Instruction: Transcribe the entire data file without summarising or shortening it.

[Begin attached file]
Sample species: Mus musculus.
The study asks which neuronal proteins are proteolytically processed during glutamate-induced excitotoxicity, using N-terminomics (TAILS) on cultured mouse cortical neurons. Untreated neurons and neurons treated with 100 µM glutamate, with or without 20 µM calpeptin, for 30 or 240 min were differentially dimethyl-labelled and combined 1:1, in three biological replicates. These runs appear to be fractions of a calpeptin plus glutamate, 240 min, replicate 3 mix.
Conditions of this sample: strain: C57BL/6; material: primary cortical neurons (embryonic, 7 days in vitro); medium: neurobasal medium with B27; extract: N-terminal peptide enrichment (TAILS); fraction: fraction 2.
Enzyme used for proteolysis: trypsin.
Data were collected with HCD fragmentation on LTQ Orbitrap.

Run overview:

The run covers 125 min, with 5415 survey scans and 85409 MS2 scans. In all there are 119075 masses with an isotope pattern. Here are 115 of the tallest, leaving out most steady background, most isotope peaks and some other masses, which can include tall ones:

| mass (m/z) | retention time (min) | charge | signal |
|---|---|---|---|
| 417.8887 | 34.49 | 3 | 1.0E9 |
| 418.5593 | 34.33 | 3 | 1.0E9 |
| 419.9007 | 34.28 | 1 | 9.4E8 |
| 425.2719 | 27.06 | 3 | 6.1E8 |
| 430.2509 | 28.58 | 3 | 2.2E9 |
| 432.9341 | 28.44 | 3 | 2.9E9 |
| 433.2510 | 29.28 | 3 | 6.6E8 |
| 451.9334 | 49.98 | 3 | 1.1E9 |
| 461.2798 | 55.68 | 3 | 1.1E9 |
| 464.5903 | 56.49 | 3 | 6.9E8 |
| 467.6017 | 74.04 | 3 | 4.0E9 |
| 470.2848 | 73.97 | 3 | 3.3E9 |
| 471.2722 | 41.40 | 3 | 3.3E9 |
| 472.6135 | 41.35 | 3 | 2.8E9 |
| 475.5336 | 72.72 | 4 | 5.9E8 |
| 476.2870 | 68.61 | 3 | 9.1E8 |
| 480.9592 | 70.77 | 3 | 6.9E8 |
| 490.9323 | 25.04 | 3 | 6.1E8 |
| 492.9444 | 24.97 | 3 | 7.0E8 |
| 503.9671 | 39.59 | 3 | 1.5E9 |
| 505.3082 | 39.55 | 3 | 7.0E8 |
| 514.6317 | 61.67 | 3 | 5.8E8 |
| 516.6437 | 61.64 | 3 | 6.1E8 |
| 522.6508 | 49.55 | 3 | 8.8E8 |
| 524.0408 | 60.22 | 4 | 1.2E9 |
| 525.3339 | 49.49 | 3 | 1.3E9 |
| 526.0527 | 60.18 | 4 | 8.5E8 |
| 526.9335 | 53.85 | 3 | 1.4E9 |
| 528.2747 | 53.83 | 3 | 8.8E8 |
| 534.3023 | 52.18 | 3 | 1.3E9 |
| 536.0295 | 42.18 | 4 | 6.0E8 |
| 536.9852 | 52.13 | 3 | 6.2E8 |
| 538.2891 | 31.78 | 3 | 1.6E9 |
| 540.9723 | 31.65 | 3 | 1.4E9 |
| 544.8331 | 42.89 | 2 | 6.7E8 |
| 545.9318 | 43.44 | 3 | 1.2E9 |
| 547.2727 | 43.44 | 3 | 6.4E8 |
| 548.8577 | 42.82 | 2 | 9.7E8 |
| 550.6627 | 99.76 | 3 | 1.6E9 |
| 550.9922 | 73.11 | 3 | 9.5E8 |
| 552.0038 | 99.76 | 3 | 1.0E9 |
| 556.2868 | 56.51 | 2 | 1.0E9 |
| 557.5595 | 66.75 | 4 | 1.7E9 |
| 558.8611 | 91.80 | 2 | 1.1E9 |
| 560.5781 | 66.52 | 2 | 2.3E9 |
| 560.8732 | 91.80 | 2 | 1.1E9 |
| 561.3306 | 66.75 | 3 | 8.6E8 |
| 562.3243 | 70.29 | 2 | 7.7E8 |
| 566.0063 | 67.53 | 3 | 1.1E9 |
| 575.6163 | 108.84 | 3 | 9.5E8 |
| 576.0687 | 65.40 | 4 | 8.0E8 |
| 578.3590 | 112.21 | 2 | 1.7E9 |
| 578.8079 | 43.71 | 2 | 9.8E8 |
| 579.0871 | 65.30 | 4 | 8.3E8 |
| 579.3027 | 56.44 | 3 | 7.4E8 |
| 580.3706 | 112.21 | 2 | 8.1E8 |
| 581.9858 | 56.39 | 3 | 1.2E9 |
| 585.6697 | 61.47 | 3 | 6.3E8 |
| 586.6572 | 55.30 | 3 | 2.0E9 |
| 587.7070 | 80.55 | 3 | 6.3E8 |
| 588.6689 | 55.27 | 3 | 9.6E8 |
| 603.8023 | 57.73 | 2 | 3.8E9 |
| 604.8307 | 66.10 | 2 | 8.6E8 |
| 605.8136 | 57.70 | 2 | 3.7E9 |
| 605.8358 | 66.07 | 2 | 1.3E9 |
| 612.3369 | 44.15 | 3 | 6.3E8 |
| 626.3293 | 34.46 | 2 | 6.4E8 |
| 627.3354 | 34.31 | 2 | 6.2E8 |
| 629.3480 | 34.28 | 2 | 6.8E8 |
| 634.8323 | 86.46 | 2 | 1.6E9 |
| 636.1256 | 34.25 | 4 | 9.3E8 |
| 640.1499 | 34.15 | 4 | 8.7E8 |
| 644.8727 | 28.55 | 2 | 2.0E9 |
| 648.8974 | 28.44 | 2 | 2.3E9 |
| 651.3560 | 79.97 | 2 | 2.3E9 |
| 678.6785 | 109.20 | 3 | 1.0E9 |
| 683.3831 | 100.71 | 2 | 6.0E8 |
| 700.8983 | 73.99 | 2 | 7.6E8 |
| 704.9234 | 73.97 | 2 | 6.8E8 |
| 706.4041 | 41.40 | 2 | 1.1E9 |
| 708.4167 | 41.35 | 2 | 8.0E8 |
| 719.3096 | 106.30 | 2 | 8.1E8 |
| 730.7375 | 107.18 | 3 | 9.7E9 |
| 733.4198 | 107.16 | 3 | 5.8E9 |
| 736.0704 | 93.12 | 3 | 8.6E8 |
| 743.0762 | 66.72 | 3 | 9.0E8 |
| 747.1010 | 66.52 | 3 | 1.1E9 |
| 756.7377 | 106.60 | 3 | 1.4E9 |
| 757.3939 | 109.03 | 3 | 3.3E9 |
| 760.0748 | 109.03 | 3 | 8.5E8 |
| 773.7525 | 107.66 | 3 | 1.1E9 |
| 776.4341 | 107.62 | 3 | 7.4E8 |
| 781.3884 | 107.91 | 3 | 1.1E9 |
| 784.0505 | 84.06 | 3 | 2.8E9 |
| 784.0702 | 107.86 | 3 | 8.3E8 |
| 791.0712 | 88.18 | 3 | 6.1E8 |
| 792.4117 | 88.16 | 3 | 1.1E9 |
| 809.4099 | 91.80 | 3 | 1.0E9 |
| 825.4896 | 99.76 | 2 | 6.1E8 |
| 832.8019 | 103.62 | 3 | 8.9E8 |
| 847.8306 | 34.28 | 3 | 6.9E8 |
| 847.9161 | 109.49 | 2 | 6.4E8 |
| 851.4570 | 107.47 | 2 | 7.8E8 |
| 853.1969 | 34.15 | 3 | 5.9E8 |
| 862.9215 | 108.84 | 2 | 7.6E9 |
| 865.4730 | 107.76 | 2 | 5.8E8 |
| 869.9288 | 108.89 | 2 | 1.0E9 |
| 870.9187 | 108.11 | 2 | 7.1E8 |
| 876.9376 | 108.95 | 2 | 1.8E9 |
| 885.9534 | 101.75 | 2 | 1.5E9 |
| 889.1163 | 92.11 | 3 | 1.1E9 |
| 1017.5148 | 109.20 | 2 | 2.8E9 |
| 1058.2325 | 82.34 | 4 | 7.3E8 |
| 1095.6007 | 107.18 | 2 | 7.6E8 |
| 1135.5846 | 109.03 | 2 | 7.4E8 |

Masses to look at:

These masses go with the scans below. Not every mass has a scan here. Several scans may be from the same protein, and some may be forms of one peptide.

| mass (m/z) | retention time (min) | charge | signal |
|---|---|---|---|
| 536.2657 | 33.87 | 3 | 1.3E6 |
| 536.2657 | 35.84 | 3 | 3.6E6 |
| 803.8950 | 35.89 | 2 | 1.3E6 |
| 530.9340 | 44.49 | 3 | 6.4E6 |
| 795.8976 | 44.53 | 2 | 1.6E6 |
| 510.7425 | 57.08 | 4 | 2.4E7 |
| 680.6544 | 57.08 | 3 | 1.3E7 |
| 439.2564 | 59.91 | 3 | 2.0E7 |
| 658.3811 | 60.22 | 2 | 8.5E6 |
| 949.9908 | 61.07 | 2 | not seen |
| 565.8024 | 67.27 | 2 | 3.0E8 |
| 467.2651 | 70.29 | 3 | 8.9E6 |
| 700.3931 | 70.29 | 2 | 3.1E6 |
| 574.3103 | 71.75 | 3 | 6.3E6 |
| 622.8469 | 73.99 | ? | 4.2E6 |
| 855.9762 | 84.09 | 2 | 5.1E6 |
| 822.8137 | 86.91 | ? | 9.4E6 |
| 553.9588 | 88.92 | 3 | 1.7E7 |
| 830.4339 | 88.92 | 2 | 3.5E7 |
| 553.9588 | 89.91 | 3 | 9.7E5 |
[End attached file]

Sample species: Mus musculus.
The study asks which neuronal proteins are proteolytically processed during glutamate-induced excitotoxicity, using N-terminomics (TAILS) on cultured mouse cortical neurons. Untreated neurons and neurons treated with 100 µM glutamate, with or without 20 µM calpeptin, for 30 or 240 min were differentially dimethyl-labelled and combined 1:1, in three biological replicates. These runs appear to be fractions of a calpeptin plus glutamate, 240 min, replicate 3 mix.
Conditions of this sample: strain: C57BL/6; material: primary cortical neurons (embryonic, 7 days in vitro); medium: neurobasal medium with B27; extract: N-terminal peptide enrichment (TAILS); fraction: fraction 2.
Enzyme used for proteolysis: trypsin.
Data were collected with HCD fragmentation on LTQ Orbitrap.

Run overview:

The run covers 125 min, with 5415 survey scans and 85409 MS2 scans. In all there are 119075 masses with an isotope pattern. Here are 115 of the tallest, leaving out most steady background, most isotope peaks and some other masses, which can include tall ones:

| mass (m/z) | retention time (min) | charge | signal |
|---|---|---|---|
| 417.8887 | 34.49 | 3 | 1.0E9 |
| 418.5593 | 34.33 | 3 | 1.0E9 |
| 419.9007 | 34.28 | 1 | 9.4E8 |
| 425.2719 | 27.06 | 3 | 6.1E8 |
| 430.2509 | 28.58 | 3 | 2.2E9 |
| 432.9341 | 28.44 | 3 | 2.9E9 |
| 433.2510 | 29.28 | 3 | 6.6E8 |
| 451.9334 | 49.98 | 3 | 1.1E9 |
| 461.2798 | 55.68 | 3 | 1.1E9 |
| 464.5903 | 56.49 | 3 | 6.9E8 |
| 467.6017 | 74.04 | 3 | 4.0E9 |
| 470.2848 | 73.97 | 3 | 3.3E9 |
| 471.2722 | 41.40 | 3 | 3.3E9 |
| 472.6135 | 41.35 | 3 | 2.8E9 |
| 475.5336 | 72.72 | 4 | 5.9E8 |
| 476.2870 | 68.61 | 3 | 9.1E8 |
| 480.9592 | 70.77 | 3 | 6.9E8 |
| 490.9323 | 25.04 | 3 | 6.1E8 |
| 492.9444 | 24.97 | 3 | 7.0E8 |
| 503.9671 | 39.59 | 3 | 1.5E9 |
| 505.3082 | 39.55 | 3 | 7.0E8 |
| 514.6317 | 61.67 | 3 | 5.8E8 |
| 516.6437 | 61.64 | 3 | 6.1E8 |
| 522.6508 | 49.55 | 3 | 8.8E8 |
| 524.0408 | 60.22 | 4 | 1.2E9 |
| 525.3339 | 49.49 | 3 | 1.3E9 |
| 526.0527 | 60.18 | 4 | 8.5E8 |
| 526.9335 | 53.85 | 3 | 1.4E9 |
| 528.2747 | 53.83 | 3 | 8.8E8 |
| 534.3023 | 52.18 | 3 | 1.3E9 |
| 536.0295 | 42.18 | 4 | 6.0E8 |
| 536.9852 | 52.13 | 3 | 6.2E8 |
| 538.2891 | 31.78 | 3 | 1.6E9 |
| 540.9723 | 31.65 | 3 | 1.4E9 |
| 544.8331 | 42.89 | 2 | 6.7E8 |
| 545.9318 | 43.44 | 3 | 1.2E9 |
| 547.2727 | 43.44 | 3 | 6.4E8 |
| 548.8577 | 42.82 | 2 | 9.7E8 |
| 550.6627 | 99.76 | 3 | 1.6E9 |
| 550.9922 | 73.11 | 3 | 9.5E8 |
| 552.0038 | 99.76 | 3 | 1.0E9 |
| 556.2868 | 56.51 | 2 | 1.0E9 |
| 557.5595 | 66.75 | 4 | 1.7E9 |
| 558.8611 | 91.80 | 2 | 1.1E9 |
| 560.5781 | 66.52 | 2 | 2.3E9 |
| 560.8732 | 91.80 | 2 | 1.1E9 |
| 561.3306 | 66.75 | 3 | 8.6E8 |
| 562.3243 | 70.29 | 2 | 7.7E8 |
| 566.0063 | 67.53 | 3 | 1.1E9 |
| 575.6163 | 108.84 | 3 | 9.5E8 |
| 576.0687 | 65.40 | 4 | 8.0E8 |
| 578.3590 | 112.21 | 2 | 1.7E9 |
| 578.8079 | 43.71 | 2 | 9.8E8 |
| 579.0871 | 65.30 | 4 | 8.3E8 |
| 579.3027 | 56.44 | 3 | 7.4E8 |
| 580.3706 | 112.21 | 2 | 8.1E8 |
| 581.9858 | 56.39 | 3 | 1.2E9 |
| 585.6697 | 61.47 | 3 | 6.3E8 |
| 586.6572 | 55.30 | 3 | 2.0E9 |
| 587.7070 | 80.55 | 3 | 6.3E8 |
| 588.6689 | 55.27 | 3 | 9.6E8 |
| 603.8023 | 57.73 | 2 | 3.8E9 |
| 604.8307 | 66.10 | 2 | 8.6E8 |
| 605.8136 | 57.70 | 2 | 3.7E9 |
| 605.8358 | 66.07 | 2 | 1.3E9 |
| 612.3369 | 44.15 | 3 | 6.3E8 |
| 626.3293 | 34.46 | 2 | 6.4E8 |
| 627.3354 | 34.31 | 2 | 6.2E8 |
| 629.3480 | 34.28 | 2 | 6.8E8 |
| 634.8323 | 86.46 | 2 | 1.6E9 |
| 636.1256 | 34.25 | 4 | 9.3E8 |
| 640.1499 | 34.15 | 4 | 8.7E8 |
| 644.8727 | 28.55 | 2 | 2.0E9 |
| 648.8974 | 28.44 | 2 | 2.3E9 |
| 651.3560 | 79.97 | 2 | 2.3E9 |
| 678.6785 | 109.20 | 3 | 1.0E9 |
| 683.3831 | 100.71 | 2 | 6.0E8 |
| 700.8983 | 73.99 | 2 | 7.6E8 |
| 704.9234 | 73.97 | 2 | 6.8E8 |
| 706.4041 | 41.40 | 2 | 1.1E9 |
| 708.4167 | 41.35 | 2 | 8.0E8 |
| 719.3096 | 106.30 | 2 | 8.1E8 |
| 730.7375 | 107.18 | 3 | 9.7E9 |
| 733.4198 | 107.16 | 3 | 5.8E9 |
| 736.0704 | 93.12 | 3 | 8.6E8 |
| 743.0762 | 66.72 | 3 | 9.0E8 |
| 747.1010 | 66.52 | 3 | 1.1E9 |
| 756.7377 | 106.60 | 3 | 1.4E9 |
| 757.3939 | 109.03 | 3 | 3.3E9 |
| 760.0748 | 109.03 | 3 | 8.5E8 |
| 773.7525 | 107.66 | 3 | 1.1E9 |
| 776.4341 | 107.62 | 3 | 7.4E8 |
| 781.3884 | 107.91 | 3 | 1.1E9 |
| 784.0505 | 84.06 | 3 | 2.8E9 |
| 784.0702 | 107.86 | 3 | 8.3E8 |
| 791.0712 | 88.18 | 3 | 6.1E8 |
| 792.4117 | 88.16 | 3 | 1.1E9 |
| 809.4099 | 91.80 | 3 | 1.0E9 |
| 825.4896 | 99.76 | 2 | 6.1E8 |
| 832.8019 | 103.62 | 3 | 8.9E8 |
| 847.8306 | 34.28 | 3 | 6.9E8 |
| 847.9161 | 109.49 | 2 | 6.4E8 |
| 851.4570 | 107.47 | 2 | 7.8E8 |
| 853.1969 | 34.15 | 3 | 5.9E8 |
| 862.9215 | 108.84 | 2 | 7.6E9 |
| 865.4730 | 107.76 | 2 | 5.8E8 |
| 869.9288 | 108.89 | 2 | 1.0E9 |
| 870.9187 | 108.11 | 2 | 7.1E8 |
| 876.9376 | 108.95 | 2 | 1.8E9 |
| 885.9534 | 101.75 | 2 | 1.5E9 |
| 889.1163 | 92.11 | 3 | 1.1E9 |
| 1017.5148 | 109.20 | 2 | 2.8E9 |
| 1058.2325 | 82.34 | 4 | 7.3E8 |
| 1095.6007 | 107.18 | 2 | 7.6E8 |
| 1135.5846 | 109.03 | 2 | 7.4E8 |

Masses to look at:

These masses go with the scans below. Not every mass has a scan here. Several scans may be from the same protein, and some may be forms of one peptide.

| mass (m/z) | retention time (min) | charge | signal |
|---|---|---|---|
| 536.2657 | 33.87 | 3 | 1.3E6 |
| 536.2657 | 35.84 | 3 | 3.6E6 |
| 803.8950 | 35.89 | 2 | 1.3E6 |
| 530.9340 | 44.49 | 3 | 6.4E6 |
| 795.8976 | 44.53 | 2 | 1.6E6 |
| 510.7425 | 57.08 | 4 | 2.4E7 |
| 680.6544 | 57.08 | 3 | 1.3E7 |
| 439.2564 | 59.91 | 3 | 2.0E7 |
| 658.3811 | 60.22 | 2 | 8.5E6 |
| 949.9908 | 61.07 | 2 | not seen |
| 565.8024 | 67.27 | 2 | 3.0E8 |
| 467.2651 | 70.29 | 3 | 8.9E6 |
| 700.3931 | 70.29 | 2 | 3.1E6 |
| 574.3103 | 71.75 | 3 | 6.3E6 |
| 622.8469 | 73.99 | ? | 4.2E6 |
| 855.9762 | 84.09 | 2 | 5.1E6 |
| 822.8137 | 86.91 | ? | 9.4E6 |
| 553.9588 | 88.92 | 3 | 1.7E7 |
| 830.4339 | 88.92 | 2 | 3.5E7 |
| 553.9588 | 89.91 | 3 | 9.7E5 |